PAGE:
There are four Jivaroan languages spoken by about 85,630 in northern Peru and eastern Ecuador. It is also known as Hívaro, Jívaro, Jibaroana, or Jibaro.
The Khoisan languages are spoken in Tanzania, Namibia, Botswana, South Africa, Angola, Botswana, and Zambia by about 346,000 people.
More information about Khoisan languages
There 31 Mayan languages spoken by over 7 million people mainly in southern Mexico, Guatemala, Belize and Honduras, and also in El Salvador.
More information about Mayan languages
The Misumalpan language family consists of three languages spoken by about 192,000 people on the east coast of Nicaragua and neighbouring areas. They are also known as Misumalpa or Misuluan languages.
There are six Muskogean languages spoken by about 17,000 people in parts of Oklahoma, Mississippi, Louisiana, Florida, Texas and Tennessee in the USA.
The Na-Dene grouping of languages includes the Athabaskan languages, Eyak and Tlingit languages, and possibly the Yeniseian languages of Siberia. These languages are spoken by about 180,000 people in Alsaka, northwestern Canada, southwestern parts of the USA, and in central Siberia. This grouping is somewhat controversial, and is also known as Nadene, Na-Dené, Athabaskan-Eyak-Tlingit or Tlina-Den.
More information about Na-Dene languages
With some 1,400 members, the Niger-Congo language family is the largest in the world. They are spoken in most of sub-Saharan Africa by around 600 million people.
More information about Niger-Congo languages
The Nilo-Saharan language family consists of around 200 languages which are spoken in central and east Africa by about 50 million people, particularly along the River Nile and in central parts of the Sahara.
More information about Nilo-Saharan languages
The Oto-Manguean languages are spoken by about 2 million people in central Mexico in the states of Oaxaca, Mexico, Hidalgo, Querétaro. They were formerly spoken in Nicaragua, El Salvador and Costa Rica.
More information about Oto-Manguean languages
There are about 20 Panoan languages spoken by about 40,000 people in parts of Peru, western Brazil and Bolivia.
More information about Panoan languages
The Peba-Yaguan languages were spoken in northwestern parts of the Amazon. The only surviving member of this language family is Yagua, which is spoken in northeastern Peru. The other members, Peba and Yameo, are extinct.
More information about Panoan languages
The Quechuan language family consists of 46 languages spoken by about 8-10 million people mainly in Peru, Ecuador and Boliva, and also in Argentina and Colombia. The Quechuan languages are the most widely-spoken indigenous languages in South America.
There are over 400 Sino-Tibetan languages spoken by over a billion people in East Asia, Southeast Asia and parts of South Asia.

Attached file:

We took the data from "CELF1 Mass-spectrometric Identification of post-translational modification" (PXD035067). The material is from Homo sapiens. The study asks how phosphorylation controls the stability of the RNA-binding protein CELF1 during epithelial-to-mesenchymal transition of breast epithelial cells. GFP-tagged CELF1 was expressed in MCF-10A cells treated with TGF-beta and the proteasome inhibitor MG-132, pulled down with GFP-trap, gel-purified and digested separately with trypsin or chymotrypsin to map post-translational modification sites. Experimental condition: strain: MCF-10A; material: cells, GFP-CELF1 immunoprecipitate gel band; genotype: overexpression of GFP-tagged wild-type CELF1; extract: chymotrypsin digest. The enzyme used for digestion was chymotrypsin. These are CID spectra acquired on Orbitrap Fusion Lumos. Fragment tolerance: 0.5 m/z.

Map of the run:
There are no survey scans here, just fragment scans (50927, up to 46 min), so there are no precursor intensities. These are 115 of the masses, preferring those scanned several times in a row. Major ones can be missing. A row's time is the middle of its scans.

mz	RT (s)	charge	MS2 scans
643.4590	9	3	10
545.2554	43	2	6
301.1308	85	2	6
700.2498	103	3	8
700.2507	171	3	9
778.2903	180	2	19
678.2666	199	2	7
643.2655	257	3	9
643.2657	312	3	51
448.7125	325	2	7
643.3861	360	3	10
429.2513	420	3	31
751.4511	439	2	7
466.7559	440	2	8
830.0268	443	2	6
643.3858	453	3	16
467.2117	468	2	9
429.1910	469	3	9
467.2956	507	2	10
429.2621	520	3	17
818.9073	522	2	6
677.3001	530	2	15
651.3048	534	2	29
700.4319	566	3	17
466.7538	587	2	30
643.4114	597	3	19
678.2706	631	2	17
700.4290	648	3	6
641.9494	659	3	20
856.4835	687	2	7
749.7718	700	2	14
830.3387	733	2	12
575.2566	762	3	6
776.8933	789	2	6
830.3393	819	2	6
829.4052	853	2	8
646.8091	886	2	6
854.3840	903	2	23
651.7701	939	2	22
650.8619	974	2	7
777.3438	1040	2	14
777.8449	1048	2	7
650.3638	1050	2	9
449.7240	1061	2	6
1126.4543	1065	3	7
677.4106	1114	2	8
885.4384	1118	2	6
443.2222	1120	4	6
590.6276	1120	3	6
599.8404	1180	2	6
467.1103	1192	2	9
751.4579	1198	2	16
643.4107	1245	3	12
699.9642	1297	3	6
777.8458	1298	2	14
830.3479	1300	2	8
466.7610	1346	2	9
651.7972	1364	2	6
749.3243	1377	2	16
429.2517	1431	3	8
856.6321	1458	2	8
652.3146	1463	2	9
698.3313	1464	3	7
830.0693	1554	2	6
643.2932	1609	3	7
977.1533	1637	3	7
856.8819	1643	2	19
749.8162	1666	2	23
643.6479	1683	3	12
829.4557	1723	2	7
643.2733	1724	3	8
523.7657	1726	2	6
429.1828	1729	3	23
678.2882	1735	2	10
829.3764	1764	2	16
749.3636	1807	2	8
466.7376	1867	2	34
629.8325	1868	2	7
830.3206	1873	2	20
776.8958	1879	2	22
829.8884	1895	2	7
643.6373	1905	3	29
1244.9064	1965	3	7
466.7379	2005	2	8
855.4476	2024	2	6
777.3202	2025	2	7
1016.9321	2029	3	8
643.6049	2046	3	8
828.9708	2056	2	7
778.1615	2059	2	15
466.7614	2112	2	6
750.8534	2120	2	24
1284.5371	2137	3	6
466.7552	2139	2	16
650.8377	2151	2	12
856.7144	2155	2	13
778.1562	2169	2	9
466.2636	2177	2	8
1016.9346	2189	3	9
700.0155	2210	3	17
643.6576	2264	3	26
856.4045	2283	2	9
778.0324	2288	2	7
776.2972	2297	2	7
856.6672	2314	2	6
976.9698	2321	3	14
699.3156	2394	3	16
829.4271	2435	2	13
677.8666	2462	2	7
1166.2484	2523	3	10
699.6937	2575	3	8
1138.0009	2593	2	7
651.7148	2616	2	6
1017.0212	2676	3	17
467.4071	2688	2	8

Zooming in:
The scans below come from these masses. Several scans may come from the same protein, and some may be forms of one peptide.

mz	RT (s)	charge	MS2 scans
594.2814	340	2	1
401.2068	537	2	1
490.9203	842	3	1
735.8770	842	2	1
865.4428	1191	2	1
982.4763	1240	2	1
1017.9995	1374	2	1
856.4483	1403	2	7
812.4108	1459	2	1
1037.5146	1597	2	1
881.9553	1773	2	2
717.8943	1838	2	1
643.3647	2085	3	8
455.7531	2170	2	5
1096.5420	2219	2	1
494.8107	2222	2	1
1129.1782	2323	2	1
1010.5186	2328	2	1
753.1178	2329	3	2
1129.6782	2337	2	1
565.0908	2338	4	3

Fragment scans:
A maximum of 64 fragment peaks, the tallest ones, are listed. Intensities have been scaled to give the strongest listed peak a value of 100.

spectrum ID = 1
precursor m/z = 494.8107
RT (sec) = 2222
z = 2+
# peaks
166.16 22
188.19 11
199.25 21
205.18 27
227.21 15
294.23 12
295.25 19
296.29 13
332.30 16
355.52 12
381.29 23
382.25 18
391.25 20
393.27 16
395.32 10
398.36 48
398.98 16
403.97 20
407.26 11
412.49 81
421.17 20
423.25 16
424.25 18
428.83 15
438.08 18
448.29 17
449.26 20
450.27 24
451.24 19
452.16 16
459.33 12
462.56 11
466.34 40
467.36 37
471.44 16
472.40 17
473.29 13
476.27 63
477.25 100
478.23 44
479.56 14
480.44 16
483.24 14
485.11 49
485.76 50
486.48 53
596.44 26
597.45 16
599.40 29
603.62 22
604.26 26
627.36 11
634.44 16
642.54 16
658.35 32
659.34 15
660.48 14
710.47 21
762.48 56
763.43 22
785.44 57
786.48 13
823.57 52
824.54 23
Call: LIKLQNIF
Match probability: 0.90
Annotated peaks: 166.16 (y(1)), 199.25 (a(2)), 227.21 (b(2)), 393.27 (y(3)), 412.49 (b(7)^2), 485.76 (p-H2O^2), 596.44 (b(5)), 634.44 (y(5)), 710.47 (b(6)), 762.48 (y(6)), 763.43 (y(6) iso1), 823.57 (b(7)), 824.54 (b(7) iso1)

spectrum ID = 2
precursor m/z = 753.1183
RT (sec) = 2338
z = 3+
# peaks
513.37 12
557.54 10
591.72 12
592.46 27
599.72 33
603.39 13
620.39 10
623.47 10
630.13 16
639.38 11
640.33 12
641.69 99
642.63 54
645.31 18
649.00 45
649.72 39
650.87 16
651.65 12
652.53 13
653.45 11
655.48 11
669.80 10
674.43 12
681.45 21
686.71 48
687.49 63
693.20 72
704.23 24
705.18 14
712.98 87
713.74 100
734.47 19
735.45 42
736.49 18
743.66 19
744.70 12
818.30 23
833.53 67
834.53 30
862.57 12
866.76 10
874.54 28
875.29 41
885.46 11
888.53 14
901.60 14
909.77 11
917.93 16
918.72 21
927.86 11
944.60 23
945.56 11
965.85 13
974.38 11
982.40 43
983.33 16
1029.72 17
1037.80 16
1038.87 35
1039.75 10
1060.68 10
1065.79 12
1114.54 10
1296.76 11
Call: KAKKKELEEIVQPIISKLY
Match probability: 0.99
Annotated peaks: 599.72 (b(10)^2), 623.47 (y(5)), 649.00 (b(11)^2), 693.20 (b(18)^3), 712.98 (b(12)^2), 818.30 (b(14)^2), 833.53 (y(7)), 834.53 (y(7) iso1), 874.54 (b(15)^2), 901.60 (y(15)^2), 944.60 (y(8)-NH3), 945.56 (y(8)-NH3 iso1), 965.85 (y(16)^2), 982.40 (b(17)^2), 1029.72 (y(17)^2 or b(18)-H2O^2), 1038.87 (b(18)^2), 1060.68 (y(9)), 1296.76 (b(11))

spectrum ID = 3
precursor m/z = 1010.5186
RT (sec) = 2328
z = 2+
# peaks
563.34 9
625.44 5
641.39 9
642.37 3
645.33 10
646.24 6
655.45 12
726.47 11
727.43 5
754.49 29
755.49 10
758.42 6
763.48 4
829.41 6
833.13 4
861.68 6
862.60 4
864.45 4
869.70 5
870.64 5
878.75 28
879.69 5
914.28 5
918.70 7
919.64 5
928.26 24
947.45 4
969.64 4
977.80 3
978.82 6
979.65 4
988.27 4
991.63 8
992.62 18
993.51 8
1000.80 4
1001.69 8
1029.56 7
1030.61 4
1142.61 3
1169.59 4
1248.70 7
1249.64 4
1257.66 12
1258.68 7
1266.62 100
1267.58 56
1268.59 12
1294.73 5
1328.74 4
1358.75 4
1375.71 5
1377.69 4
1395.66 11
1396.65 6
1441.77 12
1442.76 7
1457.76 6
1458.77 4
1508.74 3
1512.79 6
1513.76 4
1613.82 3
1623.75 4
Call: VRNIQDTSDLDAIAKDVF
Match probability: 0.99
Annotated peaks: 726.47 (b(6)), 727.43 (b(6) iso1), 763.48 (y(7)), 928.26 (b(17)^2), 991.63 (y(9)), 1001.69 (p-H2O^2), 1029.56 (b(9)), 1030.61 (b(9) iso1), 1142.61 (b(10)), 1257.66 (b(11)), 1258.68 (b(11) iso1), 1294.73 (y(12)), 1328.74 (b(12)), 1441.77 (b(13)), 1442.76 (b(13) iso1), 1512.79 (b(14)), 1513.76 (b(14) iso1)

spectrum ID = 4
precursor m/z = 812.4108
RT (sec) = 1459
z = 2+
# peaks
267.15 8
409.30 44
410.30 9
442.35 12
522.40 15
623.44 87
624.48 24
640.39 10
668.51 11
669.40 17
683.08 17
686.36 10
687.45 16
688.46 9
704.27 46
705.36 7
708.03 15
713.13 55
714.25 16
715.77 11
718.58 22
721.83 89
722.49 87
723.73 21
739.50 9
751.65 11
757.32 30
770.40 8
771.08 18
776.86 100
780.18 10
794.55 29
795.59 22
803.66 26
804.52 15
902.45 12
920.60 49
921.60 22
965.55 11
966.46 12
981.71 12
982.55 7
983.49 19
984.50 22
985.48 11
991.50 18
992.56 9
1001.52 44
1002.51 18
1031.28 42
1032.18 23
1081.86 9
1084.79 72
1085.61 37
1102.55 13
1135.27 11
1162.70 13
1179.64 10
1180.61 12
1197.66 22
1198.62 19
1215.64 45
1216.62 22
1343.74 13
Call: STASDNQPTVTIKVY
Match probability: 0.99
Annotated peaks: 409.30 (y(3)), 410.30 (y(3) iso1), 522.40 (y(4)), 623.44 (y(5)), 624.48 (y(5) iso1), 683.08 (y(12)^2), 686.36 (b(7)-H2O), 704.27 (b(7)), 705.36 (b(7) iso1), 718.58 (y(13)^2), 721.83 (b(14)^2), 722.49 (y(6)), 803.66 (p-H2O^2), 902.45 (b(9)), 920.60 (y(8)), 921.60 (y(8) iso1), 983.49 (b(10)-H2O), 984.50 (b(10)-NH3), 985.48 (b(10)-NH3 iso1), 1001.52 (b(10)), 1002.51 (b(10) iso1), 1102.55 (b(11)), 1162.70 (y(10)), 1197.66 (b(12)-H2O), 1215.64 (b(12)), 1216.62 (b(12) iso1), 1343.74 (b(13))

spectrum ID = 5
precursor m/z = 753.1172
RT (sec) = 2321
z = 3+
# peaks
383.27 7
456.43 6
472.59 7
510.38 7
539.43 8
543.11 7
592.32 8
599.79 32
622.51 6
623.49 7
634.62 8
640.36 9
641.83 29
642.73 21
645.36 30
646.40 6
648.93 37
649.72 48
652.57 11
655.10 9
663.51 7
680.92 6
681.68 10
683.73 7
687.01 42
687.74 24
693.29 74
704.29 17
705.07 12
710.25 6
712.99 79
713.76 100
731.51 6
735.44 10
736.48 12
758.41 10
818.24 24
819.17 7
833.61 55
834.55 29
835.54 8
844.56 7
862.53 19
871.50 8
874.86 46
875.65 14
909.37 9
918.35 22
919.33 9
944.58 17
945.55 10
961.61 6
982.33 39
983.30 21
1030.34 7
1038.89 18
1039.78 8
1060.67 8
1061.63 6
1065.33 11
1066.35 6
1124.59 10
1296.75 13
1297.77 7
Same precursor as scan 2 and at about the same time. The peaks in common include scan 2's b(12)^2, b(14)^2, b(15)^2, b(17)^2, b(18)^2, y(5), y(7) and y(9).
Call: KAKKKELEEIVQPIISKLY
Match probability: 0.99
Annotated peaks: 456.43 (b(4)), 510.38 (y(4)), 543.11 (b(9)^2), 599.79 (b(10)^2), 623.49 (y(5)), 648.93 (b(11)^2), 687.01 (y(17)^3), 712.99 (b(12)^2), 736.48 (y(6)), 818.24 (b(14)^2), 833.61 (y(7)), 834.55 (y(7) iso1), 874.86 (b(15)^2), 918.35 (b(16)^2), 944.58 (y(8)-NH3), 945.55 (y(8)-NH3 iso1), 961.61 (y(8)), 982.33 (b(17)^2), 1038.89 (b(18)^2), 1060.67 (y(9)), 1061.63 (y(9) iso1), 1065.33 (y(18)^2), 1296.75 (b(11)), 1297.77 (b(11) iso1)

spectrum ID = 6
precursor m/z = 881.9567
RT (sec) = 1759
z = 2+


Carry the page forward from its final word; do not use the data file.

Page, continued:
More information about Sino-Tibetan languages
There are 14 Siouan languages spoken mainly in central parts of the USA and Canada by about 20,000 people. This language family is also known as Siouan-Catawban.
More information about the Siouan languages
The Tai-Kaidai languages includes 95 languages spoken in southern China and Southeast Asia by about 85 million people. This language family is also known as Daic, Kadai, Kradai or Kra-Dai.
More information about the Tai-Kaidai languages
Tucanoan languages are spoken by about 30,000 people in parts of southern and central Colombia, northwestern Brazil, northeastern Ecuador and northeastern Peru.
More information about the Tucanoan languages
The Tupi-Guarani language family consists of 50 or so languages spoken by about 10 million people in parts of Brazil, Bolivia, French Guiana, Paraguay and Peru. It is a branch of the larger Tupian language family, which includes another 20 languages.
More information about the Tupi-Guarani languages
There are 38 Uralic languages spoken in Finland, Estonian, Hungary, Russia, Norway and Sweden by about 25 million people. This family is named after the Ural mountains, which is thought to be where they originated. This language family is also known as Finno-Ugric, which generally excludes the Samoyedic languages.
The Uto-Aztecan languages are spoken mainly in western parts of the USA and in Mexico, and also in El Salvador. There are 61 members of this language family spoken by about 1.9 million people.
More information about the Uto-Aztecan languages
There is just one Yenisei language spoken by just about 200 people along the Yenisei river in central Siberia in the Russian Federation. The only other Yeniseian language to survive into the 20th century was Yug(h), which became extinct in 1990.
The five Zaparoan languages have fewer than 100 speakers and are spoken in parts of Peru and Ecuador.
Languages isolates are languages with no known connection to any other languages. Some languages are isolates because all their relatives are extinct, others, such as Basque, have been isolates for all their documented existence.
More information about the language isolates
Creole languages develop from contact languages or pidgins when they are learned by children as native languages. Pidgins emerge in situations where people who do not share a common language need to communicate.
More information about the Creole languages
International Auxiliary Languages are used as second languages for communication between people from different countries without a common languages. They are also known as IALs, auxlangs or interlanguages, and this name often refers to planned or constructed languages.
More information about the international auxiliary languages